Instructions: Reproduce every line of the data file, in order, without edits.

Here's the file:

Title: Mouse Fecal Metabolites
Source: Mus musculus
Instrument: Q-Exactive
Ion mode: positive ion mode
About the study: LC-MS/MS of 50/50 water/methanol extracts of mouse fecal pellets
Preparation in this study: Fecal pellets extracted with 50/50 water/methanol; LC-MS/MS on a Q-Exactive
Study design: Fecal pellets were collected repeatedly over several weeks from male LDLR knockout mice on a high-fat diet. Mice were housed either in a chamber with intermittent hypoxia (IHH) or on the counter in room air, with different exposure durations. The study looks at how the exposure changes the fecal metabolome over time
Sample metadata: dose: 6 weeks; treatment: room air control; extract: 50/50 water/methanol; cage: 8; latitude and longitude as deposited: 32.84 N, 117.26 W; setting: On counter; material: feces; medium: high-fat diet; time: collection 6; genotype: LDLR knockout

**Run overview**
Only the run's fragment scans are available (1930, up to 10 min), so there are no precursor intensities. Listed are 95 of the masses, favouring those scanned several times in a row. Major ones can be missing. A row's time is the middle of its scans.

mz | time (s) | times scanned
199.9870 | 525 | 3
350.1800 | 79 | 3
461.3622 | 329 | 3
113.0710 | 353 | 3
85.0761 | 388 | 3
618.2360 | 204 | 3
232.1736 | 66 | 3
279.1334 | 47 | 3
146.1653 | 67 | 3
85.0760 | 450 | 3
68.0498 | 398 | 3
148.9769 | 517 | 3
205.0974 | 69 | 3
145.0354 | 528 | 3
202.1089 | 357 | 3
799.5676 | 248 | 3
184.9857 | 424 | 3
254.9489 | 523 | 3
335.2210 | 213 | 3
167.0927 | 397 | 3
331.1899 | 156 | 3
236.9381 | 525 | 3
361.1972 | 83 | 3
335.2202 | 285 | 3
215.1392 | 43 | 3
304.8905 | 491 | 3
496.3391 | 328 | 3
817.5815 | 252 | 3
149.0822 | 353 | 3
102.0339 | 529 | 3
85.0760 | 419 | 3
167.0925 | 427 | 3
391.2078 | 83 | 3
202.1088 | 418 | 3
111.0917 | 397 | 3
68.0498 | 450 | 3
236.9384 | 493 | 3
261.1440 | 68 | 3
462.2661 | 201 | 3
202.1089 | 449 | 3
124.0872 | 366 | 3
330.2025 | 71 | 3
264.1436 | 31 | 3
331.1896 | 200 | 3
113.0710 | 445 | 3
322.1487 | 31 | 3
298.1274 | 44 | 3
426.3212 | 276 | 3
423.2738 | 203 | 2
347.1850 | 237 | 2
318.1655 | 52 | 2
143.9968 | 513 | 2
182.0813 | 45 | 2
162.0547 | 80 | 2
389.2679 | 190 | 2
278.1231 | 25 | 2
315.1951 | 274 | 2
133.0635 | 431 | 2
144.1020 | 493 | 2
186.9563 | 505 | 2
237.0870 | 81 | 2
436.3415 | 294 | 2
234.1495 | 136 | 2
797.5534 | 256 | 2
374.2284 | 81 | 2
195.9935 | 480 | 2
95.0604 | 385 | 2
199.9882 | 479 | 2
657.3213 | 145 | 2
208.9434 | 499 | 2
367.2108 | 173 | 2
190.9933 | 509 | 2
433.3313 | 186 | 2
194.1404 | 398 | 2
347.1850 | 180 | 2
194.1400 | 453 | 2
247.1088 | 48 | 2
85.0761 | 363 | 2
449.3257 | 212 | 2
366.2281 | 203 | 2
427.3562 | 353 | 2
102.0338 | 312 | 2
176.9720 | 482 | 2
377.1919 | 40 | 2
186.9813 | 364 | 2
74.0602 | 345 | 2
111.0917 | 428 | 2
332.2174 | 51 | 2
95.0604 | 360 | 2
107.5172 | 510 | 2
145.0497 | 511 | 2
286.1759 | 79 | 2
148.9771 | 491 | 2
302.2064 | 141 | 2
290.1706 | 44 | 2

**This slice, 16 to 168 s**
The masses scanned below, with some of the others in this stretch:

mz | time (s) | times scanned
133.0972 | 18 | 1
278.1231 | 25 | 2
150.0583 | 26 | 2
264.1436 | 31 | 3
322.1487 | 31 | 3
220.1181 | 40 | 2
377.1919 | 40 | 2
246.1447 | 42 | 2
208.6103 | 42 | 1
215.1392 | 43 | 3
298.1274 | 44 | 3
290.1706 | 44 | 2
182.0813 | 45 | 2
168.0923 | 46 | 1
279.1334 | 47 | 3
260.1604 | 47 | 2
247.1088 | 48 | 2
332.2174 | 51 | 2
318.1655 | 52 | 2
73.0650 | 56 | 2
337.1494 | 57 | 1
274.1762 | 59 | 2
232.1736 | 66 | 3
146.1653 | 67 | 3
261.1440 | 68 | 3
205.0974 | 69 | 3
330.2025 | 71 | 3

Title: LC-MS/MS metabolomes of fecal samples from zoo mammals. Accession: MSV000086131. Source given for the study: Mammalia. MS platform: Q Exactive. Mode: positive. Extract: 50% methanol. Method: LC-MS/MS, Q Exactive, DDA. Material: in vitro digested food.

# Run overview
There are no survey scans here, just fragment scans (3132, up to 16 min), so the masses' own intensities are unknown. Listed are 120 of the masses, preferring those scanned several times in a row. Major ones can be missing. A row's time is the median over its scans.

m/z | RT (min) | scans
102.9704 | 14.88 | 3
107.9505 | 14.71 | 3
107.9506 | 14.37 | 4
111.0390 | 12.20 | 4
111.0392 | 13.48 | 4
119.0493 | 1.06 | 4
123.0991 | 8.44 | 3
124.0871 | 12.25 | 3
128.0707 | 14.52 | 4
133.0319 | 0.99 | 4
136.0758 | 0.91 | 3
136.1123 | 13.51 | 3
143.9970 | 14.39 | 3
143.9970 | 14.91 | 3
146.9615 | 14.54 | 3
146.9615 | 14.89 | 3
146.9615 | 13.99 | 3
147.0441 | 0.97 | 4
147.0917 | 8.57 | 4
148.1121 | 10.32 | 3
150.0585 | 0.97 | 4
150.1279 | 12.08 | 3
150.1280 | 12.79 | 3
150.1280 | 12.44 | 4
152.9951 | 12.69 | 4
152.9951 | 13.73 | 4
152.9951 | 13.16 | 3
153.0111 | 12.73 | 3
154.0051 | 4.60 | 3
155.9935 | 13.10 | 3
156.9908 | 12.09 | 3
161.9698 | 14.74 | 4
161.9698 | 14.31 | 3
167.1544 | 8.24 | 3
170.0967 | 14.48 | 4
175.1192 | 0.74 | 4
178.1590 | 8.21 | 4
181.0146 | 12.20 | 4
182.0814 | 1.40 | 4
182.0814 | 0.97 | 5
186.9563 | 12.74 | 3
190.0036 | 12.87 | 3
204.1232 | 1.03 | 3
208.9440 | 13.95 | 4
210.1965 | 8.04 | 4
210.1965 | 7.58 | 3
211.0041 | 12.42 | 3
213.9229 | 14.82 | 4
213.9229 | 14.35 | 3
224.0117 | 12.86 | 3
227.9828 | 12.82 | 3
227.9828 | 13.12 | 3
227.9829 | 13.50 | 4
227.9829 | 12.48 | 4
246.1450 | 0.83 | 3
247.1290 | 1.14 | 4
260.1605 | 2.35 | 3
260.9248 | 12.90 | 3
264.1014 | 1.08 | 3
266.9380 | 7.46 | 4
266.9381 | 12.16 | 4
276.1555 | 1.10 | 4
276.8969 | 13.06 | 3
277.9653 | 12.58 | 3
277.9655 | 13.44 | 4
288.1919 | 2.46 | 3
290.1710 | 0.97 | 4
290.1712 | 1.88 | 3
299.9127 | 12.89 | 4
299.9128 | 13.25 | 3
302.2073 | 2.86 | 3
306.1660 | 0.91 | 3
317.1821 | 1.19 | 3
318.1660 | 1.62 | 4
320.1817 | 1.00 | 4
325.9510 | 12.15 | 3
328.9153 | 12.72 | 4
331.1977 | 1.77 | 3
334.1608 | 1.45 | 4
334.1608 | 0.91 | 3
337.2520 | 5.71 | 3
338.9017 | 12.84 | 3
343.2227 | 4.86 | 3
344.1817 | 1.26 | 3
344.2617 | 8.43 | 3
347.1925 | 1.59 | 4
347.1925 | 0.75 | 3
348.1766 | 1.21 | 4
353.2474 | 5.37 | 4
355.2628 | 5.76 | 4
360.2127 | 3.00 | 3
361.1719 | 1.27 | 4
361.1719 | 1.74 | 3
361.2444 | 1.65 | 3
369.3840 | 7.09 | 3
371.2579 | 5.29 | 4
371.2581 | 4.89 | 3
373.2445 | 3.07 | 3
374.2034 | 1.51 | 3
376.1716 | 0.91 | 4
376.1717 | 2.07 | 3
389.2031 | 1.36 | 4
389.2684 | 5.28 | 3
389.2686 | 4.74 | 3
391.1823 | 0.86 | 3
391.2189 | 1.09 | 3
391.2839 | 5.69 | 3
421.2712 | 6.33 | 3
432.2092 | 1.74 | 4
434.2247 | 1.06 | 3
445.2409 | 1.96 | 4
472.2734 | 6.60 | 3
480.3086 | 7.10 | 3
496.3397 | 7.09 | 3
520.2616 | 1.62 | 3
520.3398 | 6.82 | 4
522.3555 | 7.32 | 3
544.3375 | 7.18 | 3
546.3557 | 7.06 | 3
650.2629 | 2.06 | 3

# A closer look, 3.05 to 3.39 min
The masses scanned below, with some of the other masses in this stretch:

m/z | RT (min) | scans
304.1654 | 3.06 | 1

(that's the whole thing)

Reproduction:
Title: Mouse Fecal Metabolites
Source: Mus musculus
Instrument: Q-Exactive
Ion mode: positive ion mode
About the study: LC-MS/MS of 50/50 water/methanol extracts of mouse fecal pellets
Preparation in this study: Fecal pellets extracted with 50/50 water/methanol; LC-MS/MS on a Q-Exactive
Study design: Fecal pellets were collected repeatedly over several weeks from male LDLR knockout mice on a high-fat diet. Mice were housed either in a chamber with intermittent hypoxia (IHH) or on the counter in room air, with different exposure durations. The study looks at how the exposure changes the fecal metabolome over time
Sample metadata: dose: 6 weeks; treatment: room air control; extract: 50/50 water/methanol; cage: 8; latitude and longitude as deposited: 32.84 N, 117.26 W; setting: On counter; material: feces; medium: high-fat diet; time: collection 6; genotype: LDLR knockout

**Run overview**
Only the run's fragment scans are available (1930, up to 10 min), so there are no precursor intensities. Listed are 95 of the masses, favouring those scanned several times in a row. Major ones can be missing. A row's time is the middle of its scans.

mz | time (s) | times scanned
199.9870 | 525 | 3
350.1800 | 79 | 3
461.3622 | 329 | 3
113.0710 | 353 | 3
85.0761 | 388 | 3
618.2360 | 204 | 3
232.1736 | 66 | 3
279.1334 | 47 | 3
146.1653 | 67 | 3
85.0760 | 450 | 3
68.0498 | 398 | 3
148.9769 | 517 | 3
205.0974 | 69 | 3
145.0354 | 528 | 3
202.1089 | 357 | 3
799.5676 | 248 | 3
184.9857 | 424 | 3
254.9489 | 523 | 3
335.2210 | 213 | 3
167.0927 | 397 | 3
331.1899 | 156 | 3
236.9381 | 525 | 3
361.1972 | 83 | 3
335.2202 | 285 | 3
215.1392 | 43 | 3
304.8905 | 491 | 3
496.3391 | 328 | 3
817.5815 | 252 | 3
149.0822 | 353 | 3
102.0339 | 529 | 3
85.0760 | 419 | 3
167.0925 | 427 | 3
391.2078 | 83 | 3
202.1088 | 418 | 3
111.0917 | 397 | 3
68.0498 | 450 | 3
236.9384 | 493 | 3
261.1440 | 68 | 3
462.2661 | 201 | 3
202.1089 | 449 | 3
124.0872 | 366 | 3
330.2025 | 71 | 3
264.1436 | 31 | 3
331.1896 | 200 | 3
113.0710 | 445 | 3
322.1487 | 31 | 3
298.1274 | 44 | 3
426.3212 | 276 | 3
423.2738 | 203 | 2
347.1850 | 237 | 2
318.1655 | 52 | 2
143.9968 | 513 | 2
182.0813 | 45 | 2
162.0547 | 80 | 2
389.2679 | 190 | 2
278.1231 | 25 | 2
315.1951 | 274 | 2
133.0635 | 431 | 2
144.1020 | 493 | 2
186.9563 | 505 | 2
237.0870 | 81 | 2
436.3415 | 294 | 2
234.1495 | 136 | 2
797.5534 | 256 | 2
374.2284 | 81 | 2
195.9935 | 480 | 2
95.0604 | 385 | 2
199.9882 | 479 | 2
657.3213 | 145 | 2
208.9434 | 499 | 2
367.2108 | 173 | 2
190.9933 | 509 | 2
433.3313 | 186 | 2
194.1404 | 398 | 2
347.1850 | 180 | 2
194.1400 | 453 | 2
247.1088 | 48 | 2
85.0761 | 363 | 2
449.3257 | 212 | 2
366.2281 | 203 | 2
427.3562 | 353 | 2
102.0338 | 312 | 2
176.9720 | 482 | 2
377.1919 | 40 | 2
186.9813 | 364 | 2
74.0602 | 345 | 2
111.0917 | 428 | 2
332.2174 | 51 | 2
95.0604 | 360 | 2
107.5172 | 510 | 2
145.0497 | 511 | 2
286.1759 | 79 | 2
148.9771 | 491 | 2
302.2064 | 141 | 2
290.1706 | 44 | 2

**This slice, 16 to 168 s**
The masses scanned below, with some of the others in this stretch:

mz | time (s) | times scanned
133.0972 | 18 | 1
278.1231 | 25 | 2
150.0583 | 26 | 2
264.1436 | 31 | 3
322.1487 | 31 | 3
220.1181 | 40 | 2
377.1919 | 40 | 2
246.1447 | 42 | 2
208.6103 | 42 | 1
215.1392 | 43 | 3
298.1274 | 44 | 3
290.1706 | 44 | 2
182.0813 | 45 | 2
168.0923 | 46 | 1
279.1334 | 47 | 3
260.1604 | 47 | 2
247.1088 | 48 | 2
332.2174 | 51 | 2
318.1655 | 52 | 2
73.0650 | 56 | 2
337.1494 | 57 | 1
274.1762 | 59 | 2
232.1736 | 66 | 3
146.1653 | 67 | 3
261.1440 | 68 | 3
205.0974 | 69 | 3
330.2025 | 71 | 3

Title: LC-MS/MS metabolomes of fecal samples from zoo mammals. Accession: MSV000086131. Source given for the study: Mammalia. MS platform: Q Exactive. Mode: positive. Extract: 50% methanol. Method: LC-MS/MS, Q Exactive, DDA. Material: in vitro digested food.

# Run overview
There are no survey scans here, just fragment scans (3132, up to 16 min), so the masses' own intensities are unknown. Listed are 120 of the masses, preferring those scanned several times in a row. Major ones can be missing. A row's time is the median over its scans.

m/z | RT (min) | scans
102.9704 | 14.88 | 3
107.9505 | 14.71 | 3
107.9506 | 14.37 | 4
111.0390 | 12.20 | 4
111.0392 | 13.48 | 4
119.0493 | 1.06 | 4
123.0991 | 8.44 | 3
124.0871 | 12.25 | 3
128.0707 | 14.52 | 4
133.0319 | 0.99 | 4
136.0758 | 0.91 | 3
136.1123 | 13.51 | 3
143.9970 | 14.39 | 3
143.9970 | 14.91 | 3
146.9615 | 14.54 | 3
146.9615 | 14.89 | 3
146.9615 | 13.99 | 3
147.0441 | 0.97 | 4
147.0917 | 8.57 | 4
148.1121 | 10.32 | 3
150.0585 | 0.97 | 4
150.1279 | 12.08 | 3
150.1280 | 12.79 | 3
150.1280 | 12.44 | 4
152.9951 | 12.69 | 4
152.9951 | 13.73 | 4
152.9951 | 13.16 | 3
153.0111 | 12.73 | 3
154.0051 | 4.60 | 3
155.9935 | 13.10 | 3
156.9908 | 12.09 | 3
161.9698 | 14.74 | 4
161.9698 | 14.31 | 3
167.1544 | 8.24 | 3
170.0967 | 14.48 | 4
175.1192 | 0.74 | 4
178.1590 | 8.21 | 4
181.0146 | 12.20 | 4
182.0814 | 1.40 | 4
182.0814 | 0.97 | 5
186.9563 | 12.74 | 3
190.0036 | 12.87 | 3
204.1232 | 1.03 | 3
208.9440 | 13.95 | 4
210.1965 | 8.04 | 4
210.1965 | 7.58 | 3
211.0041 | 12.42 | 3
213.9229 | 14.82 | 4
213.9229 | 14.35 | 3
224.0117 | 12.86 | 3
227.9828 | 12.82 | 3
227.9828 | 13.12 | 3
227.9829 | 13.50 | 4
227.9829 | 12.48 | 4
246.1450 | 0.83 | 3
247.1290 | 1.14 | 4
260.1605 | 2.35 | 3
260.9248 | 12.90 | 3
264.1014 | 1.08 | 3
266.9380 | 7.46 | 4
266.9381 | 12.16 | 4
276.1555 | 1.10 | 4
276.8969 | 13.06 | 3
277.9653 | 12.58 | 3
277.9655 | 13.44 | 4
288.1919 | 2.46 | 3
290.1710 | 0.97 | 4
290.1712 | 1.88 | 3
299.9127 | 12.89 | 4
299.9128 | 13.25 | 3
302.2073 | 2.86 | 3
306.1660 | 0.91 | 3
317.1821 | 1.19 | 3
318.1660 | 1.62 | 4
320.1817 | 1.00 | 4
325.9510 | 12.15 | 3
328.9153 | 12.72 | 4
331.1977 | 1.77 | 3
334.1608 | 1.45 | 4
334.1608 | 0.91 | 3
337.2520 | 5.71 | 3
338.9017 | 12.84 | 3
343.2227 | 4.86 | 3
344.1817 | 1.26 | 3
344.2617 | 8.43 | 3
347.1925 | 1.59 | 4
347.1925 | 0.75 | 3
348.1766 | 1.21 | 4
353.2474 | 5.37 | 4
355.2628 | 5.76 | 4
360.2127 | 3.00 | 3
361.1719 | 1.27 | 4
361.1719 | 1.74 | 3
361.2444 | 1.65 | 3
369.3840 | 7.09 | 3
371.2579 | 5.29 | 4
371.2581 | 4.89 | 3
373.2445 | 3.07 | 3
374.2034 | 1.51 | 3
376.1716 | 0.91 | 4
376.1717 | 2.07 | 3
389.2031 | 1.36 | 4
389.2684 | 5.28 | 3
389.2686 | 4.74 | 3
391.1823 | 0.86 | 3
391.2189 | 1.09 | 3
391.2839 | 5.69 | 3
421.2712 | 6.33 | 3
432.2092 | 1.74 | 4
434.2247 | 1.06 | 3
445.2409 | 1.96 | 4
472.2734 | 6.60 | 3
480.3086 | 7.10 | 3
496.3397 | 7.09 | 3
520.2616 | 1.62 | 3
520.3398 | 6.82 | 4
522.3555 | 7.32 | 3
544.3375 | 7.18 | 3
546.3557 | 7.06 | 3
650.2629 | 2.06 | 3

# A closer look, 3.05 to 3.39 min
The masses scanned below, with some of the other masses in this stretch:

m/z | RT (min) | scans
304.1654 | 3.06 | 1